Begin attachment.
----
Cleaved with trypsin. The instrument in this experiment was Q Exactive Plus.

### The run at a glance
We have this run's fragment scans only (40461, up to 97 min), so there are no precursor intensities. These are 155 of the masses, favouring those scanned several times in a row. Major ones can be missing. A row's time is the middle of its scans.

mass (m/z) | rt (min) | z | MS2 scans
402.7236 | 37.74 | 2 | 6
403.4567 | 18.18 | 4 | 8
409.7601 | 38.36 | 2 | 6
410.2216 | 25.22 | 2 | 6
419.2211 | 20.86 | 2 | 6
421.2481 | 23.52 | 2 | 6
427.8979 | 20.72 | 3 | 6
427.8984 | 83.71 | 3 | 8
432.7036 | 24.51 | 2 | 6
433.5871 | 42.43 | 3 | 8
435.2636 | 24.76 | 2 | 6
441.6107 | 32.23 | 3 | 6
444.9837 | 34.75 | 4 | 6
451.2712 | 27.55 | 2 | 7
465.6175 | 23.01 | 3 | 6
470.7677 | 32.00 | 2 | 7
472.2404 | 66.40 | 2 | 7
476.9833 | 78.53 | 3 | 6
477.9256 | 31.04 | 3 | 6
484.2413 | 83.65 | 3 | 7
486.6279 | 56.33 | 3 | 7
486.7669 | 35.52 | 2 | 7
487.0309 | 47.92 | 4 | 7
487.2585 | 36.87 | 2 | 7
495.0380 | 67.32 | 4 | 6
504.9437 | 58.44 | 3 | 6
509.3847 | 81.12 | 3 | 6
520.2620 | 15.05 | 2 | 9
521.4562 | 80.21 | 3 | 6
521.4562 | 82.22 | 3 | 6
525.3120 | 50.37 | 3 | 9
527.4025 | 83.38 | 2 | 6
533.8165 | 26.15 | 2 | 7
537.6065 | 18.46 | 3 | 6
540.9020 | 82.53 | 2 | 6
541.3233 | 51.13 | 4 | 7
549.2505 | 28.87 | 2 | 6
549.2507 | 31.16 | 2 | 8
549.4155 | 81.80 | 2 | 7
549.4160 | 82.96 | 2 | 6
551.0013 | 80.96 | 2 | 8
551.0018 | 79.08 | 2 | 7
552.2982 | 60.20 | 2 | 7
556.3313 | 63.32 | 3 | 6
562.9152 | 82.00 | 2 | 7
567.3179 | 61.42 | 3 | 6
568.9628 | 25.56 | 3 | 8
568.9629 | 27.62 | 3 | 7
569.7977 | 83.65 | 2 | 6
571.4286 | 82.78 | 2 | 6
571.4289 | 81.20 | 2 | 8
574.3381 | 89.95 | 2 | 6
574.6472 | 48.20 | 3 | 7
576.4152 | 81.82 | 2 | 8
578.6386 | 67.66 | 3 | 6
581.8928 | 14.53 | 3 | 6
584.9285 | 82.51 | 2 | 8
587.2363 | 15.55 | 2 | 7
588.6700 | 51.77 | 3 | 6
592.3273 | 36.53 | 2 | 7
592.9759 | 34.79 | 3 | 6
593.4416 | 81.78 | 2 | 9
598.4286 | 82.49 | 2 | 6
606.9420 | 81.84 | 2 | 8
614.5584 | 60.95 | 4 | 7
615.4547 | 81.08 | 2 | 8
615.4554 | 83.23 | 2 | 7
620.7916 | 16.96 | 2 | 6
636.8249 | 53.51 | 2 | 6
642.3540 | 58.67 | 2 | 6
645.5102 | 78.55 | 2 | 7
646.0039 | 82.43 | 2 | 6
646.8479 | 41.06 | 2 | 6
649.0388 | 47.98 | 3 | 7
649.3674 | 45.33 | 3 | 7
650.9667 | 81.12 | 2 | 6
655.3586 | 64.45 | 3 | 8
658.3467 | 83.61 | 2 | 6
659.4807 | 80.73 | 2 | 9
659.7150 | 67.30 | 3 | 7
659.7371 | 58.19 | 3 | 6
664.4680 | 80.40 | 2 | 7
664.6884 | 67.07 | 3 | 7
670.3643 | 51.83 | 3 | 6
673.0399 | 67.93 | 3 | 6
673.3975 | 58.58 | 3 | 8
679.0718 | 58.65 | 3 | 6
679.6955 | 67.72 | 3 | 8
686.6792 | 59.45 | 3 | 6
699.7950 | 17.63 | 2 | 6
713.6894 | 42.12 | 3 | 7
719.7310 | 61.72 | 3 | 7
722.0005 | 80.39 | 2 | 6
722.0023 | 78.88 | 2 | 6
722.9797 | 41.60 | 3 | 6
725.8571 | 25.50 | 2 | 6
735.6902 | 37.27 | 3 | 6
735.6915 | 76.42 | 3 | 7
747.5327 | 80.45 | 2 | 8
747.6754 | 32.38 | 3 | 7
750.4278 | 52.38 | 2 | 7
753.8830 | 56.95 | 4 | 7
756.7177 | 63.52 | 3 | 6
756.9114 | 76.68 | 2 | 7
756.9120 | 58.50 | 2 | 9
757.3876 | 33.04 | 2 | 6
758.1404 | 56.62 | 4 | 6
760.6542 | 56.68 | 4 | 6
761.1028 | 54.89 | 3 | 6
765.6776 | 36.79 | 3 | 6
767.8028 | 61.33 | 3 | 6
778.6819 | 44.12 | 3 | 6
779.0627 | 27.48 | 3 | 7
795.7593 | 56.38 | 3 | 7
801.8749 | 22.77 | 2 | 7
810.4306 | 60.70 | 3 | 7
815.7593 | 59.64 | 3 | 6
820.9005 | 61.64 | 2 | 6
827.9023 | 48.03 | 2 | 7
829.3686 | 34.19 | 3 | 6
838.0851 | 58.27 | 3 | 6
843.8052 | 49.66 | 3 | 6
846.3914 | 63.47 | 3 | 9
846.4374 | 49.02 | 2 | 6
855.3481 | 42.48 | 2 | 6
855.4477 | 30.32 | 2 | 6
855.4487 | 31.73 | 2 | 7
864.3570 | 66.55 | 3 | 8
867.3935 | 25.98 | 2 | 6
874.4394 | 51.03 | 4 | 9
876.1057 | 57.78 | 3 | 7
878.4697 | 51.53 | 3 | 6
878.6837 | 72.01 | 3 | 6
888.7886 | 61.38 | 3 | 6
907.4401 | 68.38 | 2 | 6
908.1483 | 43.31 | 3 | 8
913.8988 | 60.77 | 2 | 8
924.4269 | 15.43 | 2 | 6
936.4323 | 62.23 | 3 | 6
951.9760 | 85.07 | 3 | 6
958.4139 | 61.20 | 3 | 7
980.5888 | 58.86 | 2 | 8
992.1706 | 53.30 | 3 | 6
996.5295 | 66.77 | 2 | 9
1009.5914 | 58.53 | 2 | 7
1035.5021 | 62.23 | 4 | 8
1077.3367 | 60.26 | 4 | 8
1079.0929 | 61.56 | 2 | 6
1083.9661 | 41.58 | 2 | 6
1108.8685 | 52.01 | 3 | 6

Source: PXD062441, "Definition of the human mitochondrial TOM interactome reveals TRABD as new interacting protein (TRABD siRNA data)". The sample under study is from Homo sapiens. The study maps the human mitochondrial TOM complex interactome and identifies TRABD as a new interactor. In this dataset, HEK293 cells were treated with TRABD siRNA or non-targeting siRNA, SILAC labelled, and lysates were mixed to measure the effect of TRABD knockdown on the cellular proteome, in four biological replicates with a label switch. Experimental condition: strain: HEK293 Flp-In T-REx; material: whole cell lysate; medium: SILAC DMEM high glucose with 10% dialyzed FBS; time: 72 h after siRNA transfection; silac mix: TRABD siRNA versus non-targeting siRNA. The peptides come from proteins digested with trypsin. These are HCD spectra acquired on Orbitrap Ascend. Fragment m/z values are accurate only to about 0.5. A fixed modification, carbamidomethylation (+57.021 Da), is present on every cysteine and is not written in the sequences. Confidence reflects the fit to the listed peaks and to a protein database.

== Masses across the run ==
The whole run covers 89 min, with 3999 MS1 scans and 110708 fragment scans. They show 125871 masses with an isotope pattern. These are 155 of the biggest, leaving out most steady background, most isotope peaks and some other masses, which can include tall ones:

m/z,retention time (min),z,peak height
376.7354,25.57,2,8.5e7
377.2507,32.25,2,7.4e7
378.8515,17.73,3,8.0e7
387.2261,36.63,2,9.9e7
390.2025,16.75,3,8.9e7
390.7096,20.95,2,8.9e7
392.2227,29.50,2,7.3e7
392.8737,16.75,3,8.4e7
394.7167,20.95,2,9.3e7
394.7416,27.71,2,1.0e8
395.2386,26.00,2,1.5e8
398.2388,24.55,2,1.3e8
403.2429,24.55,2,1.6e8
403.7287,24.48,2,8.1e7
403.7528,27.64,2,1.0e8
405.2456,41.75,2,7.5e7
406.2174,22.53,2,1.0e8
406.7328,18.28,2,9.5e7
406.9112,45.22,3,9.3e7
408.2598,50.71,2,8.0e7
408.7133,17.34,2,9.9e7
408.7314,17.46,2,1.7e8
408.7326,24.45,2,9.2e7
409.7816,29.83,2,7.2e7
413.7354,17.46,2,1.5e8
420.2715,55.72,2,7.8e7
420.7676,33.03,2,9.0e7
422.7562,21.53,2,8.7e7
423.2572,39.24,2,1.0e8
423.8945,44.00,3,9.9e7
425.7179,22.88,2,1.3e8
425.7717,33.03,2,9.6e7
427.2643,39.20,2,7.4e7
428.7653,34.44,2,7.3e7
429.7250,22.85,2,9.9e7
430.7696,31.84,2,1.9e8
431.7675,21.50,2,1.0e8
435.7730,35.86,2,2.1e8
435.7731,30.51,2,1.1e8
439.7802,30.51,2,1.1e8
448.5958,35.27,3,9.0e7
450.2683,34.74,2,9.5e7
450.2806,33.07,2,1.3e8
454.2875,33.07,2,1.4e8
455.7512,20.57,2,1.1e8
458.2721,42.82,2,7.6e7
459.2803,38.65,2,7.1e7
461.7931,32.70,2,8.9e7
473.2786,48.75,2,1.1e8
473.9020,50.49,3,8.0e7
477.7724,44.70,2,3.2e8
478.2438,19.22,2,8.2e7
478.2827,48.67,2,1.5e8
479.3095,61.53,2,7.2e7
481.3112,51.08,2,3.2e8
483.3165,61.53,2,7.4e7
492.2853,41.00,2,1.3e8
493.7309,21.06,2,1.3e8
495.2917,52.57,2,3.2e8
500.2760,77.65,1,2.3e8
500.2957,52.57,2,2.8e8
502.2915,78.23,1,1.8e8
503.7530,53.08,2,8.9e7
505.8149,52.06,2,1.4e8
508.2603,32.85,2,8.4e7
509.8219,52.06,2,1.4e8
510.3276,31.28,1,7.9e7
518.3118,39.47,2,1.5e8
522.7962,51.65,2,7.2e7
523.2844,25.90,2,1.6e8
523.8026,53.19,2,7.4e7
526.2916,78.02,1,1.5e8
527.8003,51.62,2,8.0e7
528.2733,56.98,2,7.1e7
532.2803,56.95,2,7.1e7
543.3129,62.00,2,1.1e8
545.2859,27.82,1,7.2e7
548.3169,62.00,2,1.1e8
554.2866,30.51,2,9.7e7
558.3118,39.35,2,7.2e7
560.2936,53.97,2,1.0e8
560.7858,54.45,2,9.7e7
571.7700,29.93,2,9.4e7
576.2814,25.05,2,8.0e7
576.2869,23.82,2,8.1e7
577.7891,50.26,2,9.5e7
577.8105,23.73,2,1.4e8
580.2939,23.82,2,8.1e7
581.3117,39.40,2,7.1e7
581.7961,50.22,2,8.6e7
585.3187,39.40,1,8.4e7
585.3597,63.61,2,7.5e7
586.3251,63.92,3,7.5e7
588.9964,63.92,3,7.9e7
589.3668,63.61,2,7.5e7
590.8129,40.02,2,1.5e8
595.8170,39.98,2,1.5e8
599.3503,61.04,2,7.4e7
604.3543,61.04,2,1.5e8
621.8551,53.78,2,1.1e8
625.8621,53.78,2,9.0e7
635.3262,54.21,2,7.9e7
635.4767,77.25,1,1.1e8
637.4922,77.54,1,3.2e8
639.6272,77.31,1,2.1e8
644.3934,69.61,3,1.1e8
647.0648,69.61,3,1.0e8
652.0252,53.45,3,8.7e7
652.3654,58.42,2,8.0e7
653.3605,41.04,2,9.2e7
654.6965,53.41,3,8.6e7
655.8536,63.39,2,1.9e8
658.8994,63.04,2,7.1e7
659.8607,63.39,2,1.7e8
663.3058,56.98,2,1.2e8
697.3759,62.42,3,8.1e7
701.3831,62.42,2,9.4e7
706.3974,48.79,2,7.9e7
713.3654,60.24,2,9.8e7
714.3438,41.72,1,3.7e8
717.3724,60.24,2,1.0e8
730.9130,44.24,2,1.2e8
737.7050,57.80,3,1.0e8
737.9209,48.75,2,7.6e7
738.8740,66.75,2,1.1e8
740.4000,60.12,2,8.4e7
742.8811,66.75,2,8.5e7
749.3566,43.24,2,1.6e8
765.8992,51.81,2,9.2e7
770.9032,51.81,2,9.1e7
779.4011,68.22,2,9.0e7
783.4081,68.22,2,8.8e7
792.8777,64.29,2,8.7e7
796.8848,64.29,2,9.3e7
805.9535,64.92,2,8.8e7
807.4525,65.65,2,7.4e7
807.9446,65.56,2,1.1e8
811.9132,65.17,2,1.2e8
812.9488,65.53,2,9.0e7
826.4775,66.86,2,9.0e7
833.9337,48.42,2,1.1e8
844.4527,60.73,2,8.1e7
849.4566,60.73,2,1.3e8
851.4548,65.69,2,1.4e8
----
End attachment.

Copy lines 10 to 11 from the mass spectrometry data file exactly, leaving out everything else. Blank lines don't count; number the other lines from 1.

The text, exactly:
421.2481 | 23.52 | 2 | 6
427.8979 | 20.72 | 3 | 6